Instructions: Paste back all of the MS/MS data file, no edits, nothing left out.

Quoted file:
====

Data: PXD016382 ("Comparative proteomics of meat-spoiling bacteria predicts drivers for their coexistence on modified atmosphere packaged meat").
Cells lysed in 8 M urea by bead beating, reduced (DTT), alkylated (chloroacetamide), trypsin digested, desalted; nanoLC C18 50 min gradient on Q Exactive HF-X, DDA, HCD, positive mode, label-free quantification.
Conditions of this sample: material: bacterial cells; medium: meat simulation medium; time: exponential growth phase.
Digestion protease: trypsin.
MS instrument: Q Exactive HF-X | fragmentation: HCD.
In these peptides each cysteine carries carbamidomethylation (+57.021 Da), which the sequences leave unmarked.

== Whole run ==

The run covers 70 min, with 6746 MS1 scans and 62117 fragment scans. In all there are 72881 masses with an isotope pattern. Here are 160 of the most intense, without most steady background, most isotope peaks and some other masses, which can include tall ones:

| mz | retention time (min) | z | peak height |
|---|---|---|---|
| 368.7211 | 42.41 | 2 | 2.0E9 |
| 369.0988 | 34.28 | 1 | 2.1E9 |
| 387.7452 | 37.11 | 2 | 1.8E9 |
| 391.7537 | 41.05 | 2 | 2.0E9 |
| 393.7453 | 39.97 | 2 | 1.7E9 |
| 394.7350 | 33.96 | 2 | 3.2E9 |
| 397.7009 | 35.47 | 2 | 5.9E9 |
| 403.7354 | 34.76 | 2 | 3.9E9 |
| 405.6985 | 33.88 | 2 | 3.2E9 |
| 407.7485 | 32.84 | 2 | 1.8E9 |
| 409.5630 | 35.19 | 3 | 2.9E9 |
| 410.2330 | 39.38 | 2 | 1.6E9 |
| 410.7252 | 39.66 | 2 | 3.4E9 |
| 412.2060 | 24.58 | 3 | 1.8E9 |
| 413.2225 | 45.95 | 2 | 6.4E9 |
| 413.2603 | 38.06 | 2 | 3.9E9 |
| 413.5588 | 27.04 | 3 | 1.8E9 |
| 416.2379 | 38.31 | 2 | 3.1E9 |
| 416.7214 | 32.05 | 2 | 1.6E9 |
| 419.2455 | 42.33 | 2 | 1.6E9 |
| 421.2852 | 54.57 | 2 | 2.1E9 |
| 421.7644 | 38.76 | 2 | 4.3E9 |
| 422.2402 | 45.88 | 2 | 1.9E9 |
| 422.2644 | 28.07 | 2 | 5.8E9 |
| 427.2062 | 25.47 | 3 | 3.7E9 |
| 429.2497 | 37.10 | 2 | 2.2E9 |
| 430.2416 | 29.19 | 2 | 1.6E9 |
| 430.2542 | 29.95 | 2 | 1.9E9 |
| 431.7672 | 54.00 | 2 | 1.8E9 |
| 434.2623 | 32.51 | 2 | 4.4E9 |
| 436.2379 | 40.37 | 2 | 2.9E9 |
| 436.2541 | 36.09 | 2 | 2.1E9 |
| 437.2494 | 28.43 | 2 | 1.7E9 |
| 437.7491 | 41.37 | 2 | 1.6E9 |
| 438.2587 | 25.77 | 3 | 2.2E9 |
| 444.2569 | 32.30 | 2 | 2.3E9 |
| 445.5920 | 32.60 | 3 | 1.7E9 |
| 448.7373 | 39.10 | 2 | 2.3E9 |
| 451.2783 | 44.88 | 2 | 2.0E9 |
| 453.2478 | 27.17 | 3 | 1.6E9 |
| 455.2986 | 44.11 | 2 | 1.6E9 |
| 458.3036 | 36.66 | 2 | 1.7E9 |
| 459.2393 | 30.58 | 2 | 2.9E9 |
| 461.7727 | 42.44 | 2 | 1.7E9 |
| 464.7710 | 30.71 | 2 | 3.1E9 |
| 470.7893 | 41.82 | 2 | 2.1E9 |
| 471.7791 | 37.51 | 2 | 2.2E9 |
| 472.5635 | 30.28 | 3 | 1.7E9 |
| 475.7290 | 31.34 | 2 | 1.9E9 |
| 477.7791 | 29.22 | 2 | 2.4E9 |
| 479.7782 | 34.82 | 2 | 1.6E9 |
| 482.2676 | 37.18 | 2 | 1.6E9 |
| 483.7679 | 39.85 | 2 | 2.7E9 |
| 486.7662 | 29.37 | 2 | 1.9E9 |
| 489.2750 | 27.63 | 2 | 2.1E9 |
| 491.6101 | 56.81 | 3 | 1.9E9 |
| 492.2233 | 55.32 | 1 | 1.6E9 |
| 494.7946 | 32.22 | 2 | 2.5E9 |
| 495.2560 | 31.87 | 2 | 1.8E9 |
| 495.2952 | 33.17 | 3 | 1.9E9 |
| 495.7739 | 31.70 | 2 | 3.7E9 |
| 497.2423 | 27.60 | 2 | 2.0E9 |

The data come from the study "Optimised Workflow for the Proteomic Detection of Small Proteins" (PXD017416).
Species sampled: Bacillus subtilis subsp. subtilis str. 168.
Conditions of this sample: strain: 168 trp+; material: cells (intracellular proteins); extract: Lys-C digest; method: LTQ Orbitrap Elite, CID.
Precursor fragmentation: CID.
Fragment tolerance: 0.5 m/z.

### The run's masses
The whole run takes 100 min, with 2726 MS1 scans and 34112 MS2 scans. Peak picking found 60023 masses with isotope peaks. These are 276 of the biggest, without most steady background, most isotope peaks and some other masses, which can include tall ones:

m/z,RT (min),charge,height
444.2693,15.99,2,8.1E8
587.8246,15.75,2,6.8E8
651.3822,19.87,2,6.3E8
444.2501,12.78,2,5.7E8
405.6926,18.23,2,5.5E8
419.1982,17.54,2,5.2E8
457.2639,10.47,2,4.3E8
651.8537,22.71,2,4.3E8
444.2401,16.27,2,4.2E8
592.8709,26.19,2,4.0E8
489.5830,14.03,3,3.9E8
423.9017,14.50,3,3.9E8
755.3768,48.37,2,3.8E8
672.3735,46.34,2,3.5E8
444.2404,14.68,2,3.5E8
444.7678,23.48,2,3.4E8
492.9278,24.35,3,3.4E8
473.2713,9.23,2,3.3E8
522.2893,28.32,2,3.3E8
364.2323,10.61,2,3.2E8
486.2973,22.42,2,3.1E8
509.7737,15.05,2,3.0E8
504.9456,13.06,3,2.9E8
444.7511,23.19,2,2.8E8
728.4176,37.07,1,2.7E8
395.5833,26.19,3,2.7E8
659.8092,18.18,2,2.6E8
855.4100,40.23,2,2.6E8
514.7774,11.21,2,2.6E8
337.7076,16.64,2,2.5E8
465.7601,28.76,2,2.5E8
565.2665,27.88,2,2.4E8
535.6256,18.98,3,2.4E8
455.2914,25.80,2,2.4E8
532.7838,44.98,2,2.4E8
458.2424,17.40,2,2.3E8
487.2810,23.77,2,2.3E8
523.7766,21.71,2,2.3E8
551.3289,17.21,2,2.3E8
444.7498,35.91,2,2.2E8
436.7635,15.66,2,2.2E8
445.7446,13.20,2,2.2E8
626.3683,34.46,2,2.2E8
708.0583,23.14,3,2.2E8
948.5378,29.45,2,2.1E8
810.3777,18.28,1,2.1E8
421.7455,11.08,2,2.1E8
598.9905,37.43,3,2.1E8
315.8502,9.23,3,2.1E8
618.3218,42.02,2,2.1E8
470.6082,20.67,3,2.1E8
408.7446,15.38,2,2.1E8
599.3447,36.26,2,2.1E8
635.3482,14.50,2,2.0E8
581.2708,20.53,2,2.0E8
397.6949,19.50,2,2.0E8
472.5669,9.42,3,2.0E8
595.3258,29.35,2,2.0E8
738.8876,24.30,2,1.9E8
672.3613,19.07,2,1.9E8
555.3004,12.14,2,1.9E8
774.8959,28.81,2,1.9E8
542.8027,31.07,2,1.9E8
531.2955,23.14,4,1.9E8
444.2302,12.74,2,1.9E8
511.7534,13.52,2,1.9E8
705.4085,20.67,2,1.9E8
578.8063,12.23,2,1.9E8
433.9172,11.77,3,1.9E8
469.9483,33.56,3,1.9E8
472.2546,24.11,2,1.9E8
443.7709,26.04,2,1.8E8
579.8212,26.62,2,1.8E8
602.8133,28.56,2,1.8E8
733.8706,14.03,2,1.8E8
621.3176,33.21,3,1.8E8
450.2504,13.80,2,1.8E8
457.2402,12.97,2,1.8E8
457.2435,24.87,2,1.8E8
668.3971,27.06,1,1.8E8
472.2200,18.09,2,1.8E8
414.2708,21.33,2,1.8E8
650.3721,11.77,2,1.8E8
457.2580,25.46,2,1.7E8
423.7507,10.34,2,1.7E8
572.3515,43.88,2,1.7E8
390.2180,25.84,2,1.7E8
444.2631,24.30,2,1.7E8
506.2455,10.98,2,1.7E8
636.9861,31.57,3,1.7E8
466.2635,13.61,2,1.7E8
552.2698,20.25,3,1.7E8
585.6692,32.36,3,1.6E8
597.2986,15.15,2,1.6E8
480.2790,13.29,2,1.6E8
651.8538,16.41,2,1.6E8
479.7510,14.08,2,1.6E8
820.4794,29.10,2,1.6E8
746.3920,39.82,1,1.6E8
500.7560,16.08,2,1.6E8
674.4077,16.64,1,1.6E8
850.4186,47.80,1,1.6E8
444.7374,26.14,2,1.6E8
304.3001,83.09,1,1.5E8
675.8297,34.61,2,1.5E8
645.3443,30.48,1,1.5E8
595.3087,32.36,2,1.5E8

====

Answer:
Data: PXD016382 ("Comparative proteomics of meat-spoiling bacteria predicts drivers for their coexistence on modified atmosphere packaged meat").
Cells lysed in 8 M urea by bead beating, reduced (DTT), alkylated (chloroacetamide), trypsin digested, desalted; nanoLC C18 50 min gradient on Q Exactive HF-X, DDA, HCD, positive mode, label-free quantification.
Conditions of this sample: material: bacterial cells; medium: meat simulation medium; time: exponential growth phase.
Digestion protease: trypsin.
MS instrument: Q Exactive HF-X | fragmentation: HCD.
In these peptides each cysteine carries carbamidomethylation (+57.021 Da), which the sequences leave unmarked.

== Whole run ==

The run covers 70 min, with 6746 MS1 scans and 62117 fragment scans. In all there are 72881 masses with an isotope pattern. Here are 160 of the most intense, without most steady background, most isotope peaks and some other masses, which can include tall ones:

| mz | retention time (min) | z | peak height |
|---|---|---|---|
| 368.7211 | 42.41 | 2 | 2.0E9 |
| 369.0988 | 34.28 | 1 | 2.1E9 |
| 387.7452 | 37.11 | 2 | 1.8E9 |
| 391.7537 | 41.05 | 2 | 2.0E9 |
| 393.7453 | 39.97 | 2 | 1.7E9 |
| 394.7350 | 33.96 | 2 | 3.2E9 |
| 397.7009 | 35.47 | 2 | 5.9E9 |
| 403.7354 | 34.76 | 2 | 3.9E9 |
| 405.6985 | 33.88 | 2 | 3.2E9 |
| 407.7485 | 32.84 | 2 | 1.8E9 |
| 409.5630 | 35.19 | 3 | 2.9E9 |
| 410.2330 | 39.38 | 2 | 1.6E9 |
| 410.7252 | 39.66 | 2 | 3.4E9 |
| 412.2060 | 24.58 | 3 | 1.8E9 |
| 413.2225 | 45.95 | 2 | 6.4E9 |
| 413.2603 | 38.06 | 2 | 3.9E9 |
| 413.5588 | 27.04 | 3 | 1.8E9 |
| 416.2379 | 38.31 | 2 | 3.1E9 |
| 416.7214 | 32.05 | 2 | 1.6E9 |
| 419.2455 | 42.33 | 2 | 1.6E9 |
| 421.2852 | 54.57 | 2 | 2.1E9 |
| 421.7644 | 38.76 | 2 | 4.3E9 |
| 422.2402 | 45.88 | 2 | 1.9E9 |
| 422.2644 | 28.07 | 2 | 5.8E9 |
| 427.2062 | 25.47 | 3 | 3.7E9 |
| 429.2497 | 37.10 | 2 | 2.2E9 |
| 430.2416 | 29.19 | 2 | 1.6E9 |
| 430.2542 | 29.95 | 2 | 1.9E9 |
| 431.7672 | 54.00 | 2 | 1.8E9 |
| 434.2623 | 32.51 | 2 | 4.4E9 |
| 436.2379 | 40.37 | 2 | 2.9E9 |
| 436.2541 | 36.09 | 2 | 2.1E9 |
| 437.2494 | 28.43 | 2 | 1.7E9 |
| 437.7491 | 41.37 | 2 | 1.6E9 |
| 438.2587 | 25.77 | 3 | 2.2E9 |
| 444.2569 | 32.30 | 2 | 2.3E9 |
| 445.5920 | 32.60 | 3 | 1.7E9 |
| 448.7373 | 39.10 | 2 | 2.3E9 |
| 451.2783 | 44.88 | 2 | 2.0E9 |
| 453.2478 | 27.17 | 3 | 1.6E9 |
| 455.2986 | 44.11 | 2 | 1.6E9 |
| 458.3036 | 36.66 | 2 | 1.7E9 |
| 459.2393 | 30.58 | 2 | 2.9E9 |
| 461.7727 | 42.44 | 2 | 1.7E9 |
| 464.7710 | 30.71 | 2 | 3.1E9 |
| 470.7893 | 41.82 | 2 | 2.1E9 |
| 471.7791 | 37.51 | 2 | 2.2E9 |
| 472.5635 | 30.28 | 3 | 1.7E9 |
| 475.7290 | 31.34 | 2 | 1.9E9 |
| 477.7791 | 29.22 | 2 | 2.4E9 |
| 479.7782 | 34.82 | 2 | 1.6E9 |
| 482.2676 | 37.18 | 2 | 1.6E9 |
| 483.7679 | 39.85 | 2 | 2.7E9 |
| 486.7662 | 29.37 | 2 | 1.9E9 |
| 489.2750 | 27.63 | 2 | 2.1E9 |
| 491.6101 | 56.81 | 3 | 1.9E9 |
| 492.2233 | 55.32 | 1 | 1.6E9 |
| 494.7946 | 32.22 | 2 | 2.5E9 |
| 495.2560 | 31.87 | 2 | 1.8E9 |
| 495.2952 | 33.17 | 3 | 1.9E9 |
| 495.7739 | 31.70 | 2 | 3.7E9 |
| 497.2423 | 27.60 | 2 | 2.0E9 |

The data come from the study "Optimised Workflow for the Proteomic Detection of Small Proteins" (PXD017416).
Species sampled: Bacillus subtilis subsp. subtilis str. 168.
Conditions of this sample: strain: 168 trp+; material: cells (intracellular proteins); extract: Lys-C digest; method: LTQ Orbitrap Elite, CID.
Precursor fragmentation: CID.
Fragment tolerance: 0.5 m/z.

### The run's masses
The whole run takes 100 min, with 2726 MS1 scans and 34112 MS2 scans. Peak picking found 60023 masses with isotope peaks. These are 276 of the biggest, without most steady background, most isotope peaks and some other masses, which can include tall ones:

m/z,RT (min),charge,height
444.2693,15.99,2,8.1E8
587.8246,15.75,2,6.8E8
651.3822,19.87,2,6.3E8
444.2501,12.78,2,5.7E8
405.6926,18.23,2,5.5E8
419.1982,17.54,2,5.2E8
457.2639,10.47,2,4.3E8
651.8537,22.71,2,4.3E8
444.2401,16.27,2,4.2E8
592.8709,26.19,2,4.0E8
489.5830,14.03,3,3.9E8
423.9017,14.50,3,3.9E8
755.3768,48.37,2,3.8E8
672.3735,46.34,2,3.5E8
444.2404,14.68,2,3.5E8
444.7678,23.48,2,3.4E8
492.9278,24.35,3,3.4E8
473.2713,9.23,2,3.3E8
522.2893,28.32,2,3.3E8
364.2323,10.61,2,3.2E8
486.2973,22.42,2,3.1E8
509.7737,15.05,2,3.0E8
504.9456,13.06,3,2.9E8
444.7511,23.19,2,2.8E8
728.4176,37.07,1,2.7E8
395.5833,26.19,3,2.7E8
659.8092,18.18,2,2.6E8
855.4100,40.23,2,2.6E8
514.7774,11.21,2,2.6E8
337.7076,16.64,2,2.5E8
465.7601,28.76,2,2.5E8
565.2665,27.88,2,2.4E8
535.6256,18.98,3,2.4E8
455.2914,25.80,2,2.4E8
532.7838,44.98,2,2.4E8
458.2424,17.40,2,2.3E8
487.2810,23.77,2,2.3E8
523.7766,21.71,2,2.3E8
551.3289,17.21,2,2.3E8
444.7498,35.91,2,2.2E8
436.7635,15.66,2,2.2E8
445.7446,13.20,2,2.2E8
626.3683,34.46,2,2.2E8
708.0583,23.14,3,2.2E8
948.5378,29.45,2,2.1E8
810.3777,18.28,1,2.1E8
421.7455,11.08,2,2.1E8
598.9905,37.43,3,2.1E8
315.8502,9.23,3,2.1E8
618.3218,42.02,2,2.1E8
470.6082,20.67,3,2.1E8
408.7446,15.38,2,2.1E8
599.3447,36.26,2,2.1E8
635.3482,14.50,2,2.0E8
581.2708,20.53,2,2.0E8
397.6949,19.50,2,2.0E8
472.5669,9.42,3,2.0E8
595.3258,29.35,2,2.0E8
738.8876,24.30,2,1.9E8
672.3613,19.07,2,1.9E8
555.3004,12.14,2,1.9E8
774.8959,28.81,2,1.9E8
542.8027,31.07,2,1.9E8
531.2955,23.14,4,1.9E8
444.2302,12.74,2,1.9E8
511.7534,13.52,2,1.9E8
705.4085,20.67,2,1.9E8
578.8063,12.23,2,1.9E8
433.9172,11.77,3,1.9E8
469.9483,33.56,3,1.9E8
472.2546,24.11,2,1.9E8
443.7709,26.04,2,1.8E8
579.8212,26.62,2,1.8E8
602.8133,28.56,2,1.8E8
733.8706,14.03,2,1.8E8
621.3176,33.21,3,1.8E8
450.2504,13.80,2,1.8E8
457.2402,12.97,2,1.8E8
457.2435,24.87,2,1.8E8
668.3971,27.06,1,1.8E8
472.2200,18.09,2,1.8E8
414.2708,21.33,2,1.8E8
650.3721,11.77,2,1.8E8
457.2580,25.46,2,1.7E8
423.7507,10.34,2,1.7E8
572.3515,43.88,2,1.7E8
390.2180,25.84,2,1.7E8
444.2631,24.30,2,1.7E8
506.2455,10.98,2,1.7E8
636.9861,31.57,3,1.7E8
466.2635,13.61,2,1.7E8
552.2698,20.25,3,1.7E8
585.6692,32.36,3,1.6E8
597.2986,15.15,2,1.6E8
480.2790,13.29,2,1.6E8
651.8538,16.41,2,1.6E8
479.7510,14.08,2,1.6E8
820.4794,29.10,2,1.6E8
746.3920,39.82,1,1.6E8
500.7560,16.08,2,1.6E8
674.4077,16.64,1,1.6E8
850.4186,47.80,1,1.6E8
444.7374,26.14,2,1.6E8
304.3001,83.09,1,1.5E8
675.8297,34.61,2,1.5E8
645.3443,30.48,1,1.5E8
595.3087,32.36,2,1.5E8